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Thread: Court quashes couple's bid to convert semi-detached to bungalow

  1. #1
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    Default Court quashes couple's bid to convert semi-detached to bungalow

    July 8, 2009 Wednesday

    Court quashes couple's bid to convert semi-detached to bungalow

    House attached to it does not sit on a plot big enough for a bungalow

    By Joyce Teo, Property Correspondent

    A DECISION in a legal case has just re-affirmed a key principle of property development - a semi-detached house can be converted to a bungalow only if the neighbouring house is also on a plot large enough for a bungalow.

    The case centred on co-owners who wanted planning permission to convert their semi-detached house in the Upper Thomson area into a bungalow.

    Madam Borissik Svetlana and her husband Low Eng Pah applied for permission in 2007 - after buying the house - to erect a two-storey bungalow with a basement, an attic and a swimming pool.

    Their application was rejected by the Urban Redevelopment Authority (URA) but the couple went to the High Court to get the order overturned.

    The court dismissed their appeal last week and referred to a 2002 URA order that imposed restrictions on the redevelopment of semi-detached houses.

    It was concerned that redeveloping some semi-detached houses into bungalows could leave the adjacent semi-detached house with a lop-sided appearance if the land it is on is too small to accommodate a bungalow.

    The 2002 circular stated that 'a semi-detached house can break away if the adjoining semi-detached house is also capable of redeveloping into a standard detached house under prevailing guidelines'.

    This means that the adjoining semi-detached houses must each stand on at least 400 sq m of land - the minimum plot size for a detached house. The plots must also have a width of 10m.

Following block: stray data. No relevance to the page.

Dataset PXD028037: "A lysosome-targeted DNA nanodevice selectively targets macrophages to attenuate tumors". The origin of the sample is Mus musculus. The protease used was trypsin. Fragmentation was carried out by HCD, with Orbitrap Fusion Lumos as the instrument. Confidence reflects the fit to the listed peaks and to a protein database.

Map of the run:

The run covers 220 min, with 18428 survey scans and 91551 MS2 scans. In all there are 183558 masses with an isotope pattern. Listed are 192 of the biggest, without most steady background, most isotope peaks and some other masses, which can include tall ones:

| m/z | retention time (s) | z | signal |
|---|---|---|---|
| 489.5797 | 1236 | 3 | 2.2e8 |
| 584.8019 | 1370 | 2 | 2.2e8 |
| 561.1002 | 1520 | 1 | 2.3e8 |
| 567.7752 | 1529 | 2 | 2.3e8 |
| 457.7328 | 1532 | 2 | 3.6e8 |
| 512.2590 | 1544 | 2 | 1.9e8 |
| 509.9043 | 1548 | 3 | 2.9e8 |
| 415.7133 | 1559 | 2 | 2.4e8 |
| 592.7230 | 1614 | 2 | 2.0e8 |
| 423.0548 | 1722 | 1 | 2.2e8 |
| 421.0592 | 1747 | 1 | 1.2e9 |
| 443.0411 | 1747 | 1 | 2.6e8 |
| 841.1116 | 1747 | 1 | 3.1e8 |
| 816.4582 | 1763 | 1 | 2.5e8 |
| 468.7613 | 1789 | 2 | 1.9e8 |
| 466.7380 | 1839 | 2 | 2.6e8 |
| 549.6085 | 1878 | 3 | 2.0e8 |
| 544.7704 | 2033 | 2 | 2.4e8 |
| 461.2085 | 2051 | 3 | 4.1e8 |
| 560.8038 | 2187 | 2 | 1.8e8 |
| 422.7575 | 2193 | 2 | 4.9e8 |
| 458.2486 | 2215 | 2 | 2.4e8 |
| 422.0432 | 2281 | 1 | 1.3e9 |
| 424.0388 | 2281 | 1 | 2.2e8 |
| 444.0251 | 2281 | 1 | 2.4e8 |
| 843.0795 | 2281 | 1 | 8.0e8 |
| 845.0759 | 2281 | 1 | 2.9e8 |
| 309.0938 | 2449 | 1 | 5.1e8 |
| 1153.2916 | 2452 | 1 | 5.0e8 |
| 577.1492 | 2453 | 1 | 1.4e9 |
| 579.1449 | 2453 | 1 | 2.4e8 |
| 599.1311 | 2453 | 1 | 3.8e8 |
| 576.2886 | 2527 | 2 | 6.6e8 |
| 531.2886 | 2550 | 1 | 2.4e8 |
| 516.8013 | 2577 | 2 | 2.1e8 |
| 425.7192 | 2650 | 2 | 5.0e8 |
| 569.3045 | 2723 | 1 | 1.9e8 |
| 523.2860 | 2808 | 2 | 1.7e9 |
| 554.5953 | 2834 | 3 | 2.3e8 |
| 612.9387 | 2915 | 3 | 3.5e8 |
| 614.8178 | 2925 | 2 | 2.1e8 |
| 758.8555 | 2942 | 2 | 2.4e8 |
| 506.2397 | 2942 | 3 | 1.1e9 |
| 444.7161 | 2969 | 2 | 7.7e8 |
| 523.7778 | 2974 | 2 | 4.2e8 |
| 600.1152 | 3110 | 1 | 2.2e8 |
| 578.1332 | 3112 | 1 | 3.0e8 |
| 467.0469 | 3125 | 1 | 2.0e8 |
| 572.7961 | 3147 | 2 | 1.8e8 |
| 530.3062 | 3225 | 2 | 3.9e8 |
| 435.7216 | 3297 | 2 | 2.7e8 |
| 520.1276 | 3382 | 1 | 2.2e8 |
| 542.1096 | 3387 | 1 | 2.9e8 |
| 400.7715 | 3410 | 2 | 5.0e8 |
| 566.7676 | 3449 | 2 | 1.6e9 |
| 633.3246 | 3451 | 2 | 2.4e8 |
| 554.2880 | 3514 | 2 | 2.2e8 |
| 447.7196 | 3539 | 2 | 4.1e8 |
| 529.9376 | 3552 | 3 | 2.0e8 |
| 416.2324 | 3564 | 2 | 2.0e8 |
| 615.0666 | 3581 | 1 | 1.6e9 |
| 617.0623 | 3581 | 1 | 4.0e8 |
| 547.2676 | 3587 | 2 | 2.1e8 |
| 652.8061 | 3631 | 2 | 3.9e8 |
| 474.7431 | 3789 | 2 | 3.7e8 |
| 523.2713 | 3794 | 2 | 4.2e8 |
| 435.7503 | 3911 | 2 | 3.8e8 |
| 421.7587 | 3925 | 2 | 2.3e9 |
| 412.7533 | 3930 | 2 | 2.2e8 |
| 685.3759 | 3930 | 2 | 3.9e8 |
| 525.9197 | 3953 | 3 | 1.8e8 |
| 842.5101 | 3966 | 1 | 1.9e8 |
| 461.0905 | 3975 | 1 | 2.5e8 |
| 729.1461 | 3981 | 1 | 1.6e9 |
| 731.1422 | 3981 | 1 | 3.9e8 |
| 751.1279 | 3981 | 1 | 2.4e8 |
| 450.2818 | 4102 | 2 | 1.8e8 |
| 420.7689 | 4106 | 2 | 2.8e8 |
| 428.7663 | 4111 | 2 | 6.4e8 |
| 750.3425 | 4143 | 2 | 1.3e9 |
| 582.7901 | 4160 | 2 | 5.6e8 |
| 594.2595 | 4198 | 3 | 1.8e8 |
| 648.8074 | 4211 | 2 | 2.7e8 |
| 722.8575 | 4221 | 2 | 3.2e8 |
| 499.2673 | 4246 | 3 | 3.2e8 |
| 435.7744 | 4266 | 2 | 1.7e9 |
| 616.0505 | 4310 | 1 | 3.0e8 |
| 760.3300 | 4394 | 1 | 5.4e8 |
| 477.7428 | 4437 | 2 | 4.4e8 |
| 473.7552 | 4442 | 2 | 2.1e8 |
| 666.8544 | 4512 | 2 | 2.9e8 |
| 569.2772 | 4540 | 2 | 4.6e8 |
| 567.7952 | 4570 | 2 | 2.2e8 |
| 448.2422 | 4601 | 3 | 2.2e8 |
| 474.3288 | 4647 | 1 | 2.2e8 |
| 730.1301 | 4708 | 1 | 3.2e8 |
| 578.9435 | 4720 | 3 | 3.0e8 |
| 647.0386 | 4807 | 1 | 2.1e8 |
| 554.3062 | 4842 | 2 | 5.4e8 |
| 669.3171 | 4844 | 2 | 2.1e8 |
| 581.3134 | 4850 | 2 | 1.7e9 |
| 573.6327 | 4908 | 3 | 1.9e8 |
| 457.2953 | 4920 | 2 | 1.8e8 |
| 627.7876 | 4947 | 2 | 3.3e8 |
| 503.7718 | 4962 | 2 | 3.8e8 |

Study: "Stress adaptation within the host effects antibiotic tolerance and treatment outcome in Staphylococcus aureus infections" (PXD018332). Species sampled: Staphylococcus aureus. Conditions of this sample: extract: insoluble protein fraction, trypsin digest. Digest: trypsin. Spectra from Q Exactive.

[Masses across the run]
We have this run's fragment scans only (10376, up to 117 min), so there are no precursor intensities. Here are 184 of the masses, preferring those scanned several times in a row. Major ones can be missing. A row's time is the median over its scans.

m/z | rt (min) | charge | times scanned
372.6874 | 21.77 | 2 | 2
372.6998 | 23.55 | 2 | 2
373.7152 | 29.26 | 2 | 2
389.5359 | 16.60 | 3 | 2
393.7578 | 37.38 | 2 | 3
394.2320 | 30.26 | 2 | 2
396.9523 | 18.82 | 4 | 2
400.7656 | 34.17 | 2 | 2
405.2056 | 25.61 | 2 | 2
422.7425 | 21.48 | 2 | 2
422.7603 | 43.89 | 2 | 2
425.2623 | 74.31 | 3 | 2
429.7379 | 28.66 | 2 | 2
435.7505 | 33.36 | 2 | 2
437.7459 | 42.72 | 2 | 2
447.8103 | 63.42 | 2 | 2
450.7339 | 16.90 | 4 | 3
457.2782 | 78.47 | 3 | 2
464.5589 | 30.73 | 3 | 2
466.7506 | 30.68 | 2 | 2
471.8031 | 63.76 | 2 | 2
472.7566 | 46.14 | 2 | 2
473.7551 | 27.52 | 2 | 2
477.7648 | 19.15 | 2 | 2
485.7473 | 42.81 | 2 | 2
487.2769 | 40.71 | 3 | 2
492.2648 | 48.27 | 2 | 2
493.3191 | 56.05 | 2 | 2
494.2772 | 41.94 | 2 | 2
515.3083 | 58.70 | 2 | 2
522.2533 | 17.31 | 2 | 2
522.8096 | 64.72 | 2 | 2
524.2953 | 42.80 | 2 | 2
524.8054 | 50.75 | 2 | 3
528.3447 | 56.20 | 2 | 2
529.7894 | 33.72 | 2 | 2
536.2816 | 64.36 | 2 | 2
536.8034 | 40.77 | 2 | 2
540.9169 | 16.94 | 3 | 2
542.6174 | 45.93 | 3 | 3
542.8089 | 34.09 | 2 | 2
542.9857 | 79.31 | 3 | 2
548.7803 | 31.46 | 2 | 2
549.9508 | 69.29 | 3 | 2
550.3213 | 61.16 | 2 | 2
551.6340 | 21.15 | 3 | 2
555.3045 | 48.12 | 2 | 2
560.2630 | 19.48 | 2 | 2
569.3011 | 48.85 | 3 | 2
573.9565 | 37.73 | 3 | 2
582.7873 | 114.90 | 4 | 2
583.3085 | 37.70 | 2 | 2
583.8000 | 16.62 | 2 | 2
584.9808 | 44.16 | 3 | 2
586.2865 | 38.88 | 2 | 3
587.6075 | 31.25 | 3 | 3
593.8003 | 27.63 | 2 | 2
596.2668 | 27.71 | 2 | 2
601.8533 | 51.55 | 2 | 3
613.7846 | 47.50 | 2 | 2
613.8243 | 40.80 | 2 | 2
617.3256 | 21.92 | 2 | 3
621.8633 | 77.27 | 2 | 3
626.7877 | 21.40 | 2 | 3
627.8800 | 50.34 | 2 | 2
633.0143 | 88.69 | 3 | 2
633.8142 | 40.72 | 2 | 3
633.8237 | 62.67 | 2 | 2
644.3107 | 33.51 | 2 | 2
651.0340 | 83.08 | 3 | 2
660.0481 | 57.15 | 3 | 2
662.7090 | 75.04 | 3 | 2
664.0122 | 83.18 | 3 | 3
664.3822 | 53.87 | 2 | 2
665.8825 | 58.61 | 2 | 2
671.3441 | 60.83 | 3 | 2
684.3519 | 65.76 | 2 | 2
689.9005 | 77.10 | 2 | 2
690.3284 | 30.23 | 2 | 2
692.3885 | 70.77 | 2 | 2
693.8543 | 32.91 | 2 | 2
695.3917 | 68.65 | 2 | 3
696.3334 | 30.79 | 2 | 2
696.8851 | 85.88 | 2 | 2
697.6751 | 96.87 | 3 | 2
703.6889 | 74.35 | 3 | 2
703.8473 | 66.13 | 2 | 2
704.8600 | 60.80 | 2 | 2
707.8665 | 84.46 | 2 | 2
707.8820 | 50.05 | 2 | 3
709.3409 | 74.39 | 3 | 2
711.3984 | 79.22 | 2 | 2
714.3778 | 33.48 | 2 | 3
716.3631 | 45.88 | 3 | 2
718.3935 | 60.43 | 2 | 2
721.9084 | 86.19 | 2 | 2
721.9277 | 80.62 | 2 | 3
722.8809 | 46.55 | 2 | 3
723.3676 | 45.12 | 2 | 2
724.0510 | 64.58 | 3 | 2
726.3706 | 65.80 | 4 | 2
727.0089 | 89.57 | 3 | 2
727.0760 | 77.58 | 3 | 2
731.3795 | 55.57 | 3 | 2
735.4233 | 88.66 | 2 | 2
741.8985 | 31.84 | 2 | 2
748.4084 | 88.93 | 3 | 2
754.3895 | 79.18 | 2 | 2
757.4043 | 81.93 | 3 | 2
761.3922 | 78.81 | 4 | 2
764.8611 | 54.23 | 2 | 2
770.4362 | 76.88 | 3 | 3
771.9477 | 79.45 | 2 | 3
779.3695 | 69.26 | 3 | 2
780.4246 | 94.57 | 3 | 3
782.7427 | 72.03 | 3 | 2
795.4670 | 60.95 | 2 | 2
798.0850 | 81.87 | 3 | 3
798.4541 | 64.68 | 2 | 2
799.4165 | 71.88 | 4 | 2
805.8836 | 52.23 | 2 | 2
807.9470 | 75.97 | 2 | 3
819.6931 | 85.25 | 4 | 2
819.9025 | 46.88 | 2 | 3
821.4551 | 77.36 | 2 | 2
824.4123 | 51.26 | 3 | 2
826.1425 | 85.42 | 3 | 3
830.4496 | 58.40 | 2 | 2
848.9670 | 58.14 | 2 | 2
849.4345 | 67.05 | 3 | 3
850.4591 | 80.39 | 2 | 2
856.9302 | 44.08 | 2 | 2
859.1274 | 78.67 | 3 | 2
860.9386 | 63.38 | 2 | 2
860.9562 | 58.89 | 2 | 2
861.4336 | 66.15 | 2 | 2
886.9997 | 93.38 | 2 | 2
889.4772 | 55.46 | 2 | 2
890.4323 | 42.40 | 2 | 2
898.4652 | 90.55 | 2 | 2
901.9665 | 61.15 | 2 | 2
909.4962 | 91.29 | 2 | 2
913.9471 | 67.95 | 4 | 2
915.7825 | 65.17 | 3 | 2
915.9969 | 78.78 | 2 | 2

The couple's semi-detached house at 2 Jalan Chengam sits on 419 sq m of land but the house to which it is attached, 1A, has a plot of only 244.5 sq m.

    If their redevelopment plan had been approved, the remaining semi-detached house would become the type of lop-sided home the 2002 circular was drafted to prevent, the High Court said.

    To make it worse, the remaining house would be sandwiched in between two bungalow lots of at least 400 sq m. This would create an anomaly in the Jalan Chengam area that would be hard to correct, it said.

    The couple argued that there was no reason why their redevelopment plans had been rejected when the redevelopment plans for 1 Jalan Chengam and 3 Jalan Chengam were approved.

    But 3 Jalan Chengam received approval early this year as it sits on a 432.8 sq m plot while its adjoining house sits on a 446.3 sq m plot. And the redevelopment of 1 Jalan Chengam - which once sat on 653 sq m of land - took place in the early 1990s and was approved before the 2002 rules kicked in.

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  2. #2
    Join Date
    Apr 2009


    They talk about not allowing change to bungalow because of lop-sided appearance, but there are many adjacent semi-Ds in Singapore with uneven heights (some 2 some 3 storeys) and plot sizes and with different designs and facade, so I don't know what the tokking court.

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